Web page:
Thursday, September 3rd, 2015

How to become a millionaire in the airline industry

Start as a billionaire and buy an airline.

It’s an old joke that continues to be relevant, even as the industry posts record profits for 2015. It also captures the great anomaly of the airline industry: why do airlines continue to operate despite apparently never making a decent profit?

Economists often talk about the Weighted Average Cost of Capital (WACC) as a benchmark for whether a firm’s profits are reasonable. The WACC is a calculation that attempts to capture the risk associated with an investment by estimating how much return potential investors would need to earn on their investment to be willing to invest in that firm, rather than in another firm.

Profits below the WACC are typically seen as evidence that a firm is making insufficient profits. Theory dictates that should this continue, the firm would eventually go out of business.

Yet, according to a 2013 report by IATA, between 2004 and 2011 the airline industry persistently made profits below its WACC. This suggests that either the estimated WACC is wrong, or that investors in airlines are irrational. Read the rest of this entry »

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Friday, August 14th, 2015

Few surprises in reactions to the Heathrow decision

The decision as to whether to build an additional runway at Heathrow is increasingly likely to a political – rather than an economic – decision. Therefore, the various affected parties have all been busy publically voicing their opinions on the recommendations set out in the Davies Report. And it is all very predictable. Read the rest of this entry »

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Tuesday, August 11th, 2015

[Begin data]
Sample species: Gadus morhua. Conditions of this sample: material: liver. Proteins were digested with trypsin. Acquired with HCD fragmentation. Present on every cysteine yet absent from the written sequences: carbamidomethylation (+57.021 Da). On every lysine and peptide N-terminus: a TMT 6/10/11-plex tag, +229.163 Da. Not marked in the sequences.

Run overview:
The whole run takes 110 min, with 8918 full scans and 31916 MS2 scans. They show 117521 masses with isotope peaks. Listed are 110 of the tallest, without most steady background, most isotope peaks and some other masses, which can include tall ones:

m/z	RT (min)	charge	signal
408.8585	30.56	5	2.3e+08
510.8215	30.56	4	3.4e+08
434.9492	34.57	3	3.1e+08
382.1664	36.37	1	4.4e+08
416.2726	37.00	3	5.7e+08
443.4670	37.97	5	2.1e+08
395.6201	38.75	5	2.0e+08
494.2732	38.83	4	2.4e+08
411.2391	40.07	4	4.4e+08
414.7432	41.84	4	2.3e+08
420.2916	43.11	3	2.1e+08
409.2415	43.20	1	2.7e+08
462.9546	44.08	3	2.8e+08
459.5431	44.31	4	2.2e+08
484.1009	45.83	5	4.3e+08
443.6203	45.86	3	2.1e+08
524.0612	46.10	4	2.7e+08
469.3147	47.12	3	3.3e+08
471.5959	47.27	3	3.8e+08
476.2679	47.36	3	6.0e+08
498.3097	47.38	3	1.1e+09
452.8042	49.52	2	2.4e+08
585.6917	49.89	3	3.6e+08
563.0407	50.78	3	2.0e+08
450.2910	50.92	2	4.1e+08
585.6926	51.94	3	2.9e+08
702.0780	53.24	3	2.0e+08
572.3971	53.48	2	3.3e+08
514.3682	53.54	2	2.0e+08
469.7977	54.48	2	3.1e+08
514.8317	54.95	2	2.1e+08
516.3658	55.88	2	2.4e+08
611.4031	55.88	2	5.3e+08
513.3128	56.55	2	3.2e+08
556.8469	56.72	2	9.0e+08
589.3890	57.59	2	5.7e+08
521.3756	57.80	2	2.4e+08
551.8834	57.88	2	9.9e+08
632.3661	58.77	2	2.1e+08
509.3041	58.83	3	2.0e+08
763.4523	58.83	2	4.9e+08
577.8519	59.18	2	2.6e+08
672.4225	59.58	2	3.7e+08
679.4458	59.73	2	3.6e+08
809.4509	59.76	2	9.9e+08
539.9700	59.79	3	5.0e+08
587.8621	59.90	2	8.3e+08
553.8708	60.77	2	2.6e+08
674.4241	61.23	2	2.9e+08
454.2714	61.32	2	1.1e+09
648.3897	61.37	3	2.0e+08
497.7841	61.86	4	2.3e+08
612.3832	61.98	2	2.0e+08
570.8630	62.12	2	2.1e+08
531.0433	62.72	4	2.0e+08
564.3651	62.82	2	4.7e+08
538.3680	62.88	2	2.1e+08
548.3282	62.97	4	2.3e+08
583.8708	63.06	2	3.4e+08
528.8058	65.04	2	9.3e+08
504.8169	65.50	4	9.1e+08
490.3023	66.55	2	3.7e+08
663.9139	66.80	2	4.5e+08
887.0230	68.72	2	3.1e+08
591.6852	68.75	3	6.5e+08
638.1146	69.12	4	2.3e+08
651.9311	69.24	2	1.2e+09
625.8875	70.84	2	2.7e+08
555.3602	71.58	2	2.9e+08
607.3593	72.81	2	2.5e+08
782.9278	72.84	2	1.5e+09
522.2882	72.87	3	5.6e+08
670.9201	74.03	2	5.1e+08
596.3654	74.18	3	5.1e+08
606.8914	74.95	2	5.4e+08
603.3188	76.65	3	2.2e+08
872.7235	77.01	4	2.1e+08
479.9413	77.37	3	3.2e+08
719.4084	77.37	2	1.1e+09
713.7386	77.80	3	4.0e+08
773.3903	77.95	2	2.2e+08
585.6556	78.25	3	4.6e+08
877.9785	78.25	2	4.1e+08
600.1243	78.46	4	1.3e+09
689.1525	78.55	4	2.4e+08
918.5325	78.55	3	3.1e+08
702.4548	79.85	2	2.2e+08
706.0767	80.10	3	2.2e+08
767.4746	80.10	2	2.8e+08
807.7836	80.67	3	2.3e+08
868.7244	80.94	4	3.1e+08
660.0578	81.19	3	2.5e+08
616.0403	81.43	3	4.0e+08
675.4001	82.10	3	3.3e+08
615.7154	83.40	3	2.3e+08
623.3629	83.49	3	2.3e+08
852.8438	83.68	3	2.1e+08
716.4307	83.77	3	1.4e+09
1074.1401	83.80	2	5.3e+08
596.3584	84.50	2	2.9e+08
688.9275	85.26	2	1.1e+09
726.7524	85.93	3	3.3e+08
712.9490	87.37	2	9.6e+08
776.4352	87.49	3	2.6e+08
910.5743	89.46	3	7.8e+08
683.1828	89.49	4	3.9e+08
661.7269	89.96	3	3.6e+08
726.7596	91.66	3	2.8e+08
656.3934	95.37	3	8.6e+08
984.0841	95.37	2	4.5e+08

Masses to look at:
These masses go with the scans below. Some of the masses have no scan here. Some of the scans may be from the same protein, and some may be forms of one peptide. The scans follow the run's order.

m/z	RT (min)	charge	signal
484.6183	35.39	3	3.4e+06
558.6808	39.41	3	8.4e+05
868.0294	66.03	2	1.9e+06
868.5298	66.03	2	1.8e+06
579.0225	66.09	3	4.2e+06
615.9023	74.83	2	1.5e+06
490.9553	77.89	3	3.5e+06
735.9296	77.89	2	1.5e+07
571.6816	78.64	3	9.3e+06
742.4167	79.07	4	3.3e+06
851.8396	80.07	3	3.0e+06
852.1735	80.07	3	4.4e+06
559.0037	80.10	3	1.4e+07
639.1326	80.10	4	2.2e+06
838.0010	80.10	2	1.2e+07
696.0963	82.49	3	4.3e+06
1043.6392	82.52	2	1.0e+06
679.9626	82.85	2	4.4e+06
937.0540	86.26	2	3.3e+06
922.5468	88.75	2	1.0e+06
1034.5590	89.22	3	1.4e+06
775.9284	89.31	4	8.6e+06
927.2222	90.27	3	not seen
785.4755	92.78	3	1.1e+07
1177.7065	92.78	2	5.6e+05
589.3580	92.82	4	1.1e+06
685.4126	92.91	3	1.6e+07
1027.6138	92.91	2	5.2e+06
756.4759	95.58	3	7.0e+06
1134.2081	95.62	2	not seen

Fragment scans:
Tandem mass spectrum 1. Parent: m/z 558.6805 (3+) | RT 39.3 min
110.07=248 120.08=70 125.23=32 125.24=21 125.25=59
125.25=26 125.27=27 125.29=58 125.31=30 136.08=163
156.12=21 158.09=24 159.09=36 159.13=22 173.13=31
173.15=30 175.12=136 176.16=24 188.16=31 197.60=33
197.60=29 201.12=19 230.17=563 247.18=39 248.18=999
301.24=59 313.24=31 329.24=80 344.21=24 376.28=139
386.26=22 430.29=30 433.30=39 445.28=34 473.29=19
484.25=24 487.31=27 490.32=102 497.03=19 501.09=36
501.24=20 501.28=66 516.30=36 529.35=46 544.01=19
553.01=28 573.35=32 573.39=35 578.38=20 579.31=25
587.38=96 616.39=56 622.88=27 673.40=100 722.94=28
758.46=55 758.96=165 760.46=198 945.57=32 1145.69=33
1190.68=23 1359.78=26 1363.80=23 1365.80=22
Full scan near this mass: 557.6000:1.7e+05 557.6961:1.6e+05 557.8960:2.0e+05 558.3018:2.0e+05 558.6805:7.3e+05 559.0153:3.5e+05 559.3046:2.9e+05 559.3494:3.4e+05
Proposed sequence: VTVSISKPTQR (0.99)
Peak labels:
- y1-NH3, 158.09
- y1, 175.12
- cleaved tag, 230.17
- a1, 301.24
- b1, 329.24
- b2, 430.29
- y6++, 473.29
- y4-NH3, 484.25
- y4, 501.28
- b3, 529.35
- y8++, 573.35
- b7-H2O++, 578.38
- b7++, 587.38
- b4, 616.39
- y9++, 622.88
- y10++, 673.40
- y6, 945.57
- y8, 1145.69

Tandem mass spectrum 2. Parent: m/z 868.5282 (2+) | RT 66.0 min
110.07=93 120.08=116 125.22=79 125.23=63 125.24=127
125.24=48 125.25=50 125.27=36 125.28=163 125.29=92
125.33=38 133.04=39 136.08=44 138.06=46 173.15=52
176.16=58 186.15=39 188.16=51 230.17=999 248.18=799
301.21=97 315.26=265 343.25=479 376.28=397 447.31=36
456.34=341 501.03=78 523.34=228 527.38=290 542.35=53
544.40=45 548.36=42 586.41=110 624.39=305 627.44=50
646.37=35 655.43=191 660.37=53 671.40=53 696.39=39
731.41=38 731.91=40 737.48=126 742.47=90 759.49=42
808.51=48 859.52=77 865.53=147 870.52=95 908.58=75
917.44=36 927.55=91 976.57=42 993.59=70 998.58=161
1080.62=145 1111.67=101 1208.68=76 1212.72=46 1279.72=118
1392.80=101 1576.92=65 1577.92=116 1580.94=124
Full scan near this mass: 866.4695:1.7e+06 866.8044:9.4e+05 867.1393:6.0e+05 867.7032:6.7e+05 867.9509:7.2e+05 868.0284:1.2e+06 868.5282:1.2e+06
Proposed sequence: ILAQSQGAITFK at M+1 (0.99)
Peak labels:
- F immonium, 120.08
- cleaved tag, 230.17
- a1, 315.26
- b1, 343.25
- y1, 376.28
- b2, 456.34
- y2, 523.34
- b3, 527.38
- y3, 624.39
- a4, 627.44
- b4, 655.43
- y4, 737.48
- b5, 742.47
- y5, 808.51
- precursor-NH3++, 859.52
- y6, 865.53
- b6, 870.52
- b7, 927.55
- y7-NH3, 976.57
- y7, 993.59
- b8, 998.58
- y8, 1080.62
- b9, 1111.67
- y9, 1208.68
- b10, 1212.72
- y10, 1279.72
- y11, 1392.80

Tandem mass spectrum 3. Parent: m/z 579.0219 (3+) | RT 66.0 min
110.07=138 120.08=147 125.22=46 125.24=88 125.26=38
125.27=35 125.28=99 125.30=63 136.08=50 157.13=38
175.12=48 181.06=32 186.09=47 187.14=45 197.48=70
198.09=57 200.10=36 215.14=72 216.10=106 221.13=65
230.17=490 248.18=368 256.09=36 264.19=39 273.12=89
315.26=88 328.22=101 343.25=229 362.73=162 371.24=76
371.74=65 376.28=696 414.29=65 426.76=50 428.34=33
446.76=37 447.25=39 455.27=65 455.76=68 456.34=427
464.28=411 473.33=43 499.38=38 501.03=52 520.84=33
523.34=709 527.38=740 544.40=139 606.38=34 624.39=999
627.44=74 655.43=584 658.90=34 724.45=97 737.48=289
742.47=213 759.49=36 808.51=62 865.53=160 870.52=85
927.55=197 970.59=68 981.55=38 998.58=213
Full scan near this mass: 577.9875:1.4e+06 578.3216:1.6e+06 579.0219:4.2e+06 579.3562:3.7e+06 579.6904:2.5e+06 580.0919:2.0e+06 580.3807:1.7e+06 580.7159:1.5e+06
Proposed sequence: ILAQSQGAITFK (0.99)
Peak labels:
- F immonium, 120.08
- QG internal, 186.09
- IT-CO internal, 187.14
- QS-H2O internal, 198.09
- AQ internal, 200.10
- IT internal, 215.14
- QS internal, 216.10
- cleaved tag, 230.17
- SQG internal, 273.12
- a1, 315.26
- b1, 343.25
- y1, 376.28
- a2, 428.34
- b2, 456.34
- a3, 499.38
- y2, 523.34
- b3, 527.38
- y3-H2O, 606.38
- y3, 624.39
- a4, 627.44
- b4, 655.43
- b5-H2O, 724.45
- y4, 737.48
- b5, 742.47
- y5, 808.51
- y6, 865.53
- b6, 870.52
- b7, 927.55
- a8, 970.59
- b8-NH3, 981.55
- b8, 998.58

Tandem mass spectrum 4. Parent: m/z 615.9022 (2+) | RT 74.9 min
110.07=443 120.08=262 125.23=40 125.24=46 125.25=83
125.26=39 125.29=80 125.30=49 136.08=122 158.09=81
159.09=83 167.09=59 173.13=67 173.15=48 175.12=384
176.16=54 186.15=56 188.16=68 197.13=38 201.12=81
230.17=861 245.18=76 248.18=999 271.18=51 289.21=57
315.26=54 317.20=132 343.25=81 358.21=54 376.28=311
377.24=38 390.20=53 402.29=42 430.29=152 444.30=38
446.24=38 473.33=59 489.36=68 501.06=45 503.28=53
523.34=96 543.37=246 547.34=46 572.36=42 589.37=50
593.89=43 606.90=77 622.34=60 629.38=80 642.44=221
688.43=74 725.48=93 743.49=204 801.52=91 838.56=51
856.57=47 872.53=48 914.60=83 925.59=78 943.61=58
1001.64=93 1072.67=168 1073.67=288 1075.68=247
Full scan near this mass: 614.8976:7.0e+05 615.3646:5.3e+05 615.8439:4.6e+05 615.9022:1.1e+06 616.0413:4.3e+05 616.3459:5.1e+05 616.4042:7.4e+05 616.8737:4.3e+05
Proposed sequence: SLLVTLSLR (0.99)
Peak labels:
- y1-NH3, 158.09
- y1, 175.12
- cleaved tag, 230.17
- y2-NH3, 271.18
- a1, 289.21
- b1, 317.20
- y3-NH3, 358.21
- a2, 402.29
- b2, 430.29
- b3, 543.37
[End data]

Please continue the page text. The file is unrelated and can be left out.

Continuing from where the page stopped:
Is Eurocontrol at risk of creating a new monopoly?

As we discussed in this month’s Aviation Intelligence Reporter, the European Commission is struggling to find an alternative supplier to Eurocontrol to support the Performance Review Board in its activities. Ironically, Eurocontrol may soon be facing the same type of problem itself. Read the rest of this entry »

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Tuesday, July 14th, 2015

The Heathrow decision explained in triangles

The UK Airports Commission recently released its report recommending the development of a new northwest runway at Heathrow to address airport capacity constraints in the South East.

The Commission reached its view after undertaking a cost-benefit analysis of the different options. The benefits were estimated to exceed the costs for all options, but the net benefit was estimated to be highest for the Heathrow northwest runway option.

The report’s analysis is pretty comprehensive – the main report is 342 pages long with various technical reports making up an astonishing 4,470 pages of analysis. However, the report’s findings and recommendation can essentially be explained by a triangle.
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Friday, July 3rd, 2015

US air traffic reforms lack ambition

There has been a lot of discussion in the US recently on how to reform the FAA’s Air Traffic Organization (ATO). The ATO has been criticised by many for being inefficient and for failing to modernise. Furthermore, its funding is currently subject to federal approval of the FAA’s budget – a drawn-out and unstable process that places the ATO’s activities at risk.

One popular suggestion is to transform the ATO into a not-for-profit, government-owned organisation that would operate at arms’ length and be funded by user charges. Others have touted NAV Canada’s user-cooperative as a potential model to adopt.

So far there has been little discussion of the idea of a for-profit ATO despite this model being applied elsewhere. UK NATS, Airways New Zealand and Air Services Australia are all for-profit providers of air traffic services.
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Wednesday, July 1st, 2015

Cabin Not OK

IATA’s communications team has been busy recently.

First there was the fanfare to announce the new Cabin OK initiative at the IATA AGM. This consists of a new guideline for the size of carry-on bags.